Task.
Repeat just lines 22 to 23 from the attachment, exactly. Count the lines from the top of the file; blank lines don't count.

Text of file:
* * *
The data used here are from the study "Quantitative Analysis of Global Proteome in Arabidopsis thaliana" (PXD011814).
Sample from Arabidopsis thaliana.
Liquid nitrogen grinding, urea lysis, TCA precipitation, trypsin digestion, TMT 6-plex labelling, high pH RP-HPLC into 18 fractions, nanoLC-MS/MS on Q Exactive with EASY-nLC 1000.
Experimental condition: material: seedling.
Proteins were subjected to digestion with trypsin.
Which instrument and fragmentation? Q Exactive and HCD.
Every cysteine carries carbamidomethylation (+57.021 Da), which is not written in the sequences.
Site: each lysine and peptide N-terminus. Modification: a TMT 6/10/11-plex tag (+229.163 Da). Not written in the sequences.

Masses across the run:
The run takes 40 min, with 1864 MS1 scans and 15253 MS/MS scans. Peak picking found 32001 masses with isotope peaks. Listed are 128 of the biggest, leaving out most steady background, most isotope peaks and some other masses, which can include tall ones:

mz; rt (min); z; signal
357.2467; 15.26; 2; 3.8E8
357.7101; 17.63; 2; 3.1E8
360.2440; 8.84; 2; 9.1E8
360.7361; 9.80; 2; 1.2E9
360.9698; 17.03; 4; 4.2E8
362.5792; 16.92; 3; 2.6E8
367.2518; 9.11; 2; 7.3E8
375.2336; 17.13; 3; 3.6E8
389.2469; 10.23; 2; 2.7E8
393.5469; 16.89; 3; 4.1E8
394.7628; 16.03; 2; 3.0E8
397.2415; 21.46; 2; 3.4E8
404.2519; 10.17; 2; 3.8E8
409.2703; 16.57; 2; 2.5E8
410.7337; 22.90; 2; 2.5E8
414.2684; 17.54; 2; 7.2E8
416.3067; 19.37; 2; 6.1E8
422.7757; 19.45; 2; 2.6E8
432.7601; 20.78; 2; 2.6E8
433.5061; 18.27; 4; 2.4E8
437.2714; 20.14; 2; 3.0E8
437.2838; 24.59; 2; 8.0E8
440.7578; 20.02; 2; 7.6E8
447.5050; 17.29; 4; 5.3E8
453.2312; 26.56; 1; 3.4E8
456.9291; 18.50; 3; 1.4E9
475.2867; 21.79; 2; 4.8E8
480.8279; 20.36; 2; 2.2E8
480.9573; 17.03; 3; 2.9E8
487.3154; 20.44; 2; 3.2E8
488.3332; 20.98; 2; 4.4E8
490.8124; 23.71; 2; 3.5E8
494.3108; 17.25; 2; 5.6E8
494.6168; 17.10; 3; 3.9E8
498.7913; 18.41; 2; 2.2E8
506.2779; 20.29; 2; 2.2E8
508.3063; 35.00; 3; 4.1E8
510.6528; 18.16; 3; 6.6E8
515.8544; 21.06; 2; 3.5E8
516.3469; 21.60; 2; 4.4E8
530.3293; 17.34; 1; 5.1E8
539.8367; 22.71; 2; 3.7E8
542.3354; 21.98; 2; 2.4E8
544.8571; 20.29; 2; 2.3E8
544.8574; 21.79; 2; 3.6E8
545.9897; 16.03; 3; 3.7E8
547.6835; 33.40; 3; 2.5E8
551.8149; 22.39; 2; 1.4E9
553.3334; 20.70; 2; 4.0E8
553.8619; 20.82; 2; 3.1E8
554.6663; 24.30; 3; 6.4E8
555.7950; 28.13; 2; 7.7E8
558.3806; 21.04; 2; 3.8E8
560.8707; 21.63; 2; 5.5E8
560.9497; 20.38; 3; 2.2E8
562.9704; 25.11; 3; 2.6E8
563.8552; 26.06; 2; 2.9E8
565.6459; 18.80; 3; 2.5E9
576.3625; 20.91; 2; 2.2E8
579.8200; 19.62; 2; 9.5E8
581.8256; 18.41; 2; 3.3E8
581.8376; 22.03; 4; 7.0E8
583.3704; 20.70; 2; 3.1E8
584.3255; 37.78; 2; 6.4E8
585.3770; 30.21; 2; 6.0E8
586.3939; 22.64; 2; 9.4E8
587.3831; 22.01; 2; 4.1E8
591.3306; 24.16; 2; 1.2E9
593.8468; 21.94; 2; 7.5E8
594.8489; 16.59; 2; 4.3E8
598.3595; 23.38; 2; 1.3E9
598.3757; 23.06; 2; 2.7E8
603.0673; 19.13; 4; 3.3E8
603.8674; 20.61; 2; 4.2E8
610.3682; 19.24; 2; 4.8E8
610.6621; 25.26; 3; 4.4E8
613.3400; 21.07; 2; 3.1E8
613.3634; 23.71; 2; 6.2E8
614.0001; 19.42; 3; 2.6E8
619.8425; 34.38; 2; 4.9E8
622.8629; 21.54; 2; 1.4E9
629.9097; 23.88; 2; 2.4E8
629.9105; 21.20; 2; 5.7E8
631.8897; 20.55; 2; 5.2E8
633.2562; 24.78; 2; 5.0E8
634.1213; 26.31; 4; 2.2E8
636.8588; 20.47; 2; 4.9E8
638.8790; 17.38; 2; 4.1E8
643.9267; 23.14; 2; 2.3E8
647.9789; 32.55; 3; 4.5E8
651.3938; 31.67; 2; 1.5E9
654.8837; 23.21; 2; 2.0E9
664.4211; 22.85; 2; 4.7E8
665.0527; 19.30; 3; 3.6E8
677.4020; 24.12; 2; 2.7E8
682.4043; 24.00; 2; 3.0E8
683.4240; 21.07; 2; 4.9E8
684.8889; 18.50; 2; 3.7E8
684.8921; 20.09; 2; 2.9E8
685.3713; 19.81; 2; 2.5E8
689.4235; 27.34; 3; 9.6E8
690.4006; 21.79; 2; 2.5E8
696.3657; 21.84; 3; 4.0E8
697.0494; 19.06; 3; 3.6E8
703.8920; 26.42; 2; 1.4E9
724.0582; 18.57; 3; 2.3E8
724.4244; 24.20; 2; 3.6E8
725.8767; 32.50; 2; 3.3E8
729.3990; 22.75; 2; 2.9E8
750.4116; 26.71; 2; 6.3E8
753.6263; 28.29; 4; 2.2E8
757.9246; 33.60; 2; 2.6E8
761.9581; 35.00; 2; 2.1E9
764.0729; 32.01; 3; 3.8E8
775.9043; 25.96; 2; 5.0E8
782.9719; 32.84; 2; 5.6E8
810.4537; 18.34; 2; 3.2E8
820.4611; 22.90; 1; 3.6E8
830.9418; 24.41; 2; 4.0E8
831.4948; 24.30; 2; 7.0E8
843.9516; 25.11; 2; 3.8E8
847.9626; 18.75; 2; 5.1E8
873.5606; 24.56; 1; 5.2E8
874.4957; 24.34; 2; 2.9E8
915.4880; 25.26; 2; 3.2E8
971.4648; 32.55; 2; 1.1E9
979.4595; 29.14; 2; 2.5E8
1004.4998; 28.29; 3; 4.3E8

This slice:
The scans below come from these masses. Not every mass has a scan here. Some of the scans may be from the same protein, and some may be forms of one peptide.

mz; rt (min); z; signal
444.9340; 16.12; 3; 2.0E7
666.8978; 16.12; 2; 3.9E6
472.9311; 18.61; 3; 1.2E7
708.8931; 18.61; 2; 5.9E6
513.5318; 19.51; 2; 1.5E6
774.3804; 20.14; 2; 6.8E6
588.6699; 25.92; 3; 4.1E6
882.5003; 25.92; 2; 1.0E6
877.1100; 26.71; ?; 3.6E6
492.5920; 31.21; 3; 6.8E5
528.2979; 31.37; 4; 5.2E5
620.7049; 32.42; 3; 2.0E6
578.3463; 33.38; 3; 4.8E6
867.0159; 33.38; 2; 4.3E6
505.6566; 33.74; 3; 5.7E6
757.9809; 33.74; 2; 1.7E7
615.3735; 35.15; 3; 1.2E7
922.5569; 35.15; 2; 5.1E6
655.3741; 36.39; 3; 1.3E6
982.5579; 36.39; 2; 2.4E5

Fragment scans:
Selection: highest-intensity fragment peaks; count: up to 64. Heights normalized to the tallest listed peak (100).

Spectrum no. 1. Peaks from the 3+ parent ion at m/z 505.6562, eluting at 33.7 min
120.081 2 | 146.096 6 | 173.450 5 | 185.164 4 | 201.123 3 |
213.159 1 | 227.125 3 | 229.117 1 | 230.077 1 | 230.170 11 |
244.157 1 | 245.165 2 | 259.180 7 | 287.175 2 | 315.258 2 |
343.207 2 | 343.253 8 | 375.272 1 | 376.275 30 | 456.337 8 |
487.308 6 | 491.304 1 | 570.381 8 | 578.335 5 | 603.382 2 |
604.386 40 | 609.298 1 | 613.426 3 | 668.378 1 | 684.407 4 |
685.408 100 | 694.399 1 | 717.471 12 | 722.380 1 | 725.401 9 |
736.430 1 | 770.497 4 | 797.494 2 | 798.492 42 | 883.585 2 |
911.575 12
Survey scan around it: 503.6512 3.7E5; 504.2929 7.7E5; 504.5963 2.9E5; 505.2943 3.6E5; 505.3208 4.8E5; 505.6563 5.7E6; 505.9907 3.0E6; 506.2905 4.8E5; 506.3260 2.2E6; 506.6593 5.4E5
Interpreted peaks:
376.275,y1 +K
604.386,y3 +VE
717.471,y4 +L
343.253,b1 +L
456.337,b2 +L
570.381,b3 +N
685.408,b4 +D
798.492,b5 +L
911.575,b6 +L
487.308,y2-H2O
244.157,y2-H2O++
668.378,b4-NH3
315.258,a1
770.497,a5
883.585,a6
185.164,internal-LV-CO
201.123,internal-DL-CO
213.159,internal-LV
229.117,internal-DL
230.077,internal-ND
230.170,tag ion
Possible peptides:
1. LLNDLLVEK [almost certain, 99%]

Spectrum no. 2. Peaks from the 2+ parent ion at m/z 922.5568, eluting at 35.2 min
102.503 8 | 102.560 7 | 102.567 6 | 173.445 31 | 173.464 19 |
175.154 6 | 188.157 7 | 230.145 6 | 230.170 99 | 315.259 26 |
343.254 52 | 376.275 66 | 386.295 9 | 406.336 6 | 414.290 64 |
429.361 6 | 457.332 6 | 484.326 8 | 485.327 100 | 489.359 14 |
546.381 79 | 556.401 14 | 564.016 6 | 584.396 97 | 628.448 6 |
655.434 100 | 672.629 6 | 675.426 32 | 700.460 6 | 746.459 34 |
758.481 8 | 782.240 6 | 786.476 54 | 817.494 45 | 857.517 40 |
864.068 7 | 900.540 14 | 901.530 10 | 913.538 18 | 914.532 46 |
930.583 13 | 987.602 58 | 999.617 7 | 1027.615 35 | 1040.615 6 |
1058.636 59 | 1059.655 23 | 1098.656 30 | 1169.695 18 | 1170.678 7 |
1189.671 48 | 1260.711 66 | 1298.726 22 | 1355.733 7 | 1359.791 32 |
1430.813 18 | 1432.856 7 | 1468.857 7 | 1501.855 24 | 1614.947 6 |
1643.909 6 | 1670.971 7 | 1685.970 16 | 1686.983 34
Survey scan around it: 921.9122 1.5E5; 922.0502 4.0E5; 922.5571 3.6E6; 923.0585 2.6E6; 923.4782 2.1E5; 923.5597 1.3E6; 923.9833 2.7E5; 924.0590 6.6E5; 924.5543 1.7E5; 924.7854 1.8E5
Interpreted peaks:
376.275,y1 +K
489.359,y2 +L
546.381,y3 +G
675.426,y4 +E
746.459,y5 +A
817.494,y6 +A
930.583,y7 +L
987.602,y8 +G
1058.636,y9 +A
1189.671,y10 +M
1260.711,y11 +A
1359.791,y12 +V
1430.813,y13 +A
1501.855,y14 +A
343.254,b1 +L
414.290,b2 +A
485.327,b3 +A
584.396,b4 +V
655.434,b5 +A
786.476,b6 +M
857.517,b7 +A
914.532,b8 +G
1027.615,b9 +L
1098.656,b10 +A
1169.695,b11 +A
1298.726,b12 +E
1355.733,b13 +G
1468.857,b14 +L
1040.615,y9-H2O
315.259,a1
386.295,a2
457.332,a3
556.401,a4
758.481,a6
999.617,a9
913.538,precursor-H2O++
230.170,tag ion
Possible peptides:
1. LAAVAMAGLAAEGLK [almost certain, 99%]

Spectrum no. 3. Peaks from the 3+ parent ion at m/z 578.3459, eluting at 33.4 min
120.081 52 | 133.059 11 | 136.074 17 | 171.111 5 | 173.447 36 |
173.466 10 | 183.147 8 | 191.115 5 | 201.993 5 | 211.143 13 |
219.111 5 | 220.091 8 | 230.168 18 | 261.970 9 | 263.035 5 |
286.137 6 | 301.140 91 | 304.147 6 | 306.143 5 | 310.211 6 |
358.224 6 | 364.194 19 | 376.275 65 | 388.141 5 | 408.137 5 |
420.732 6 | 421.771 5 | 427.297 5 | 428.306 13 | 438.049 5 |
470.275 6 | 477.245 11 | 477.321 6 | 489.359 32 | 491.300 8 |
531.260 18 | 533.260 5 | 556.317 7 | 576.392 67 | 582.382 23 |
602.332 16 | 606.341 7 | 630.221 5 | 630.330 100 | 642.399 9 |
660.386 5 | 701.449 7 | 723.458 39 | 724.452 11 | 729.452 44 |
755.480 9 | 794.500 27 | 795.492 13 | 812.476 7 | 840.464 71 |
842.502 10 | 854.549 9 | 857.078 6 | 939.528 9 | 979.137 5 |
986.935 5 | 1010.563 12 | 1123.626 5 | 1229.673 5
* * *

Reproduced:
394.7628; 16.03; 2; 3.0E8
397.2415; 21.46; 2; 3.4E8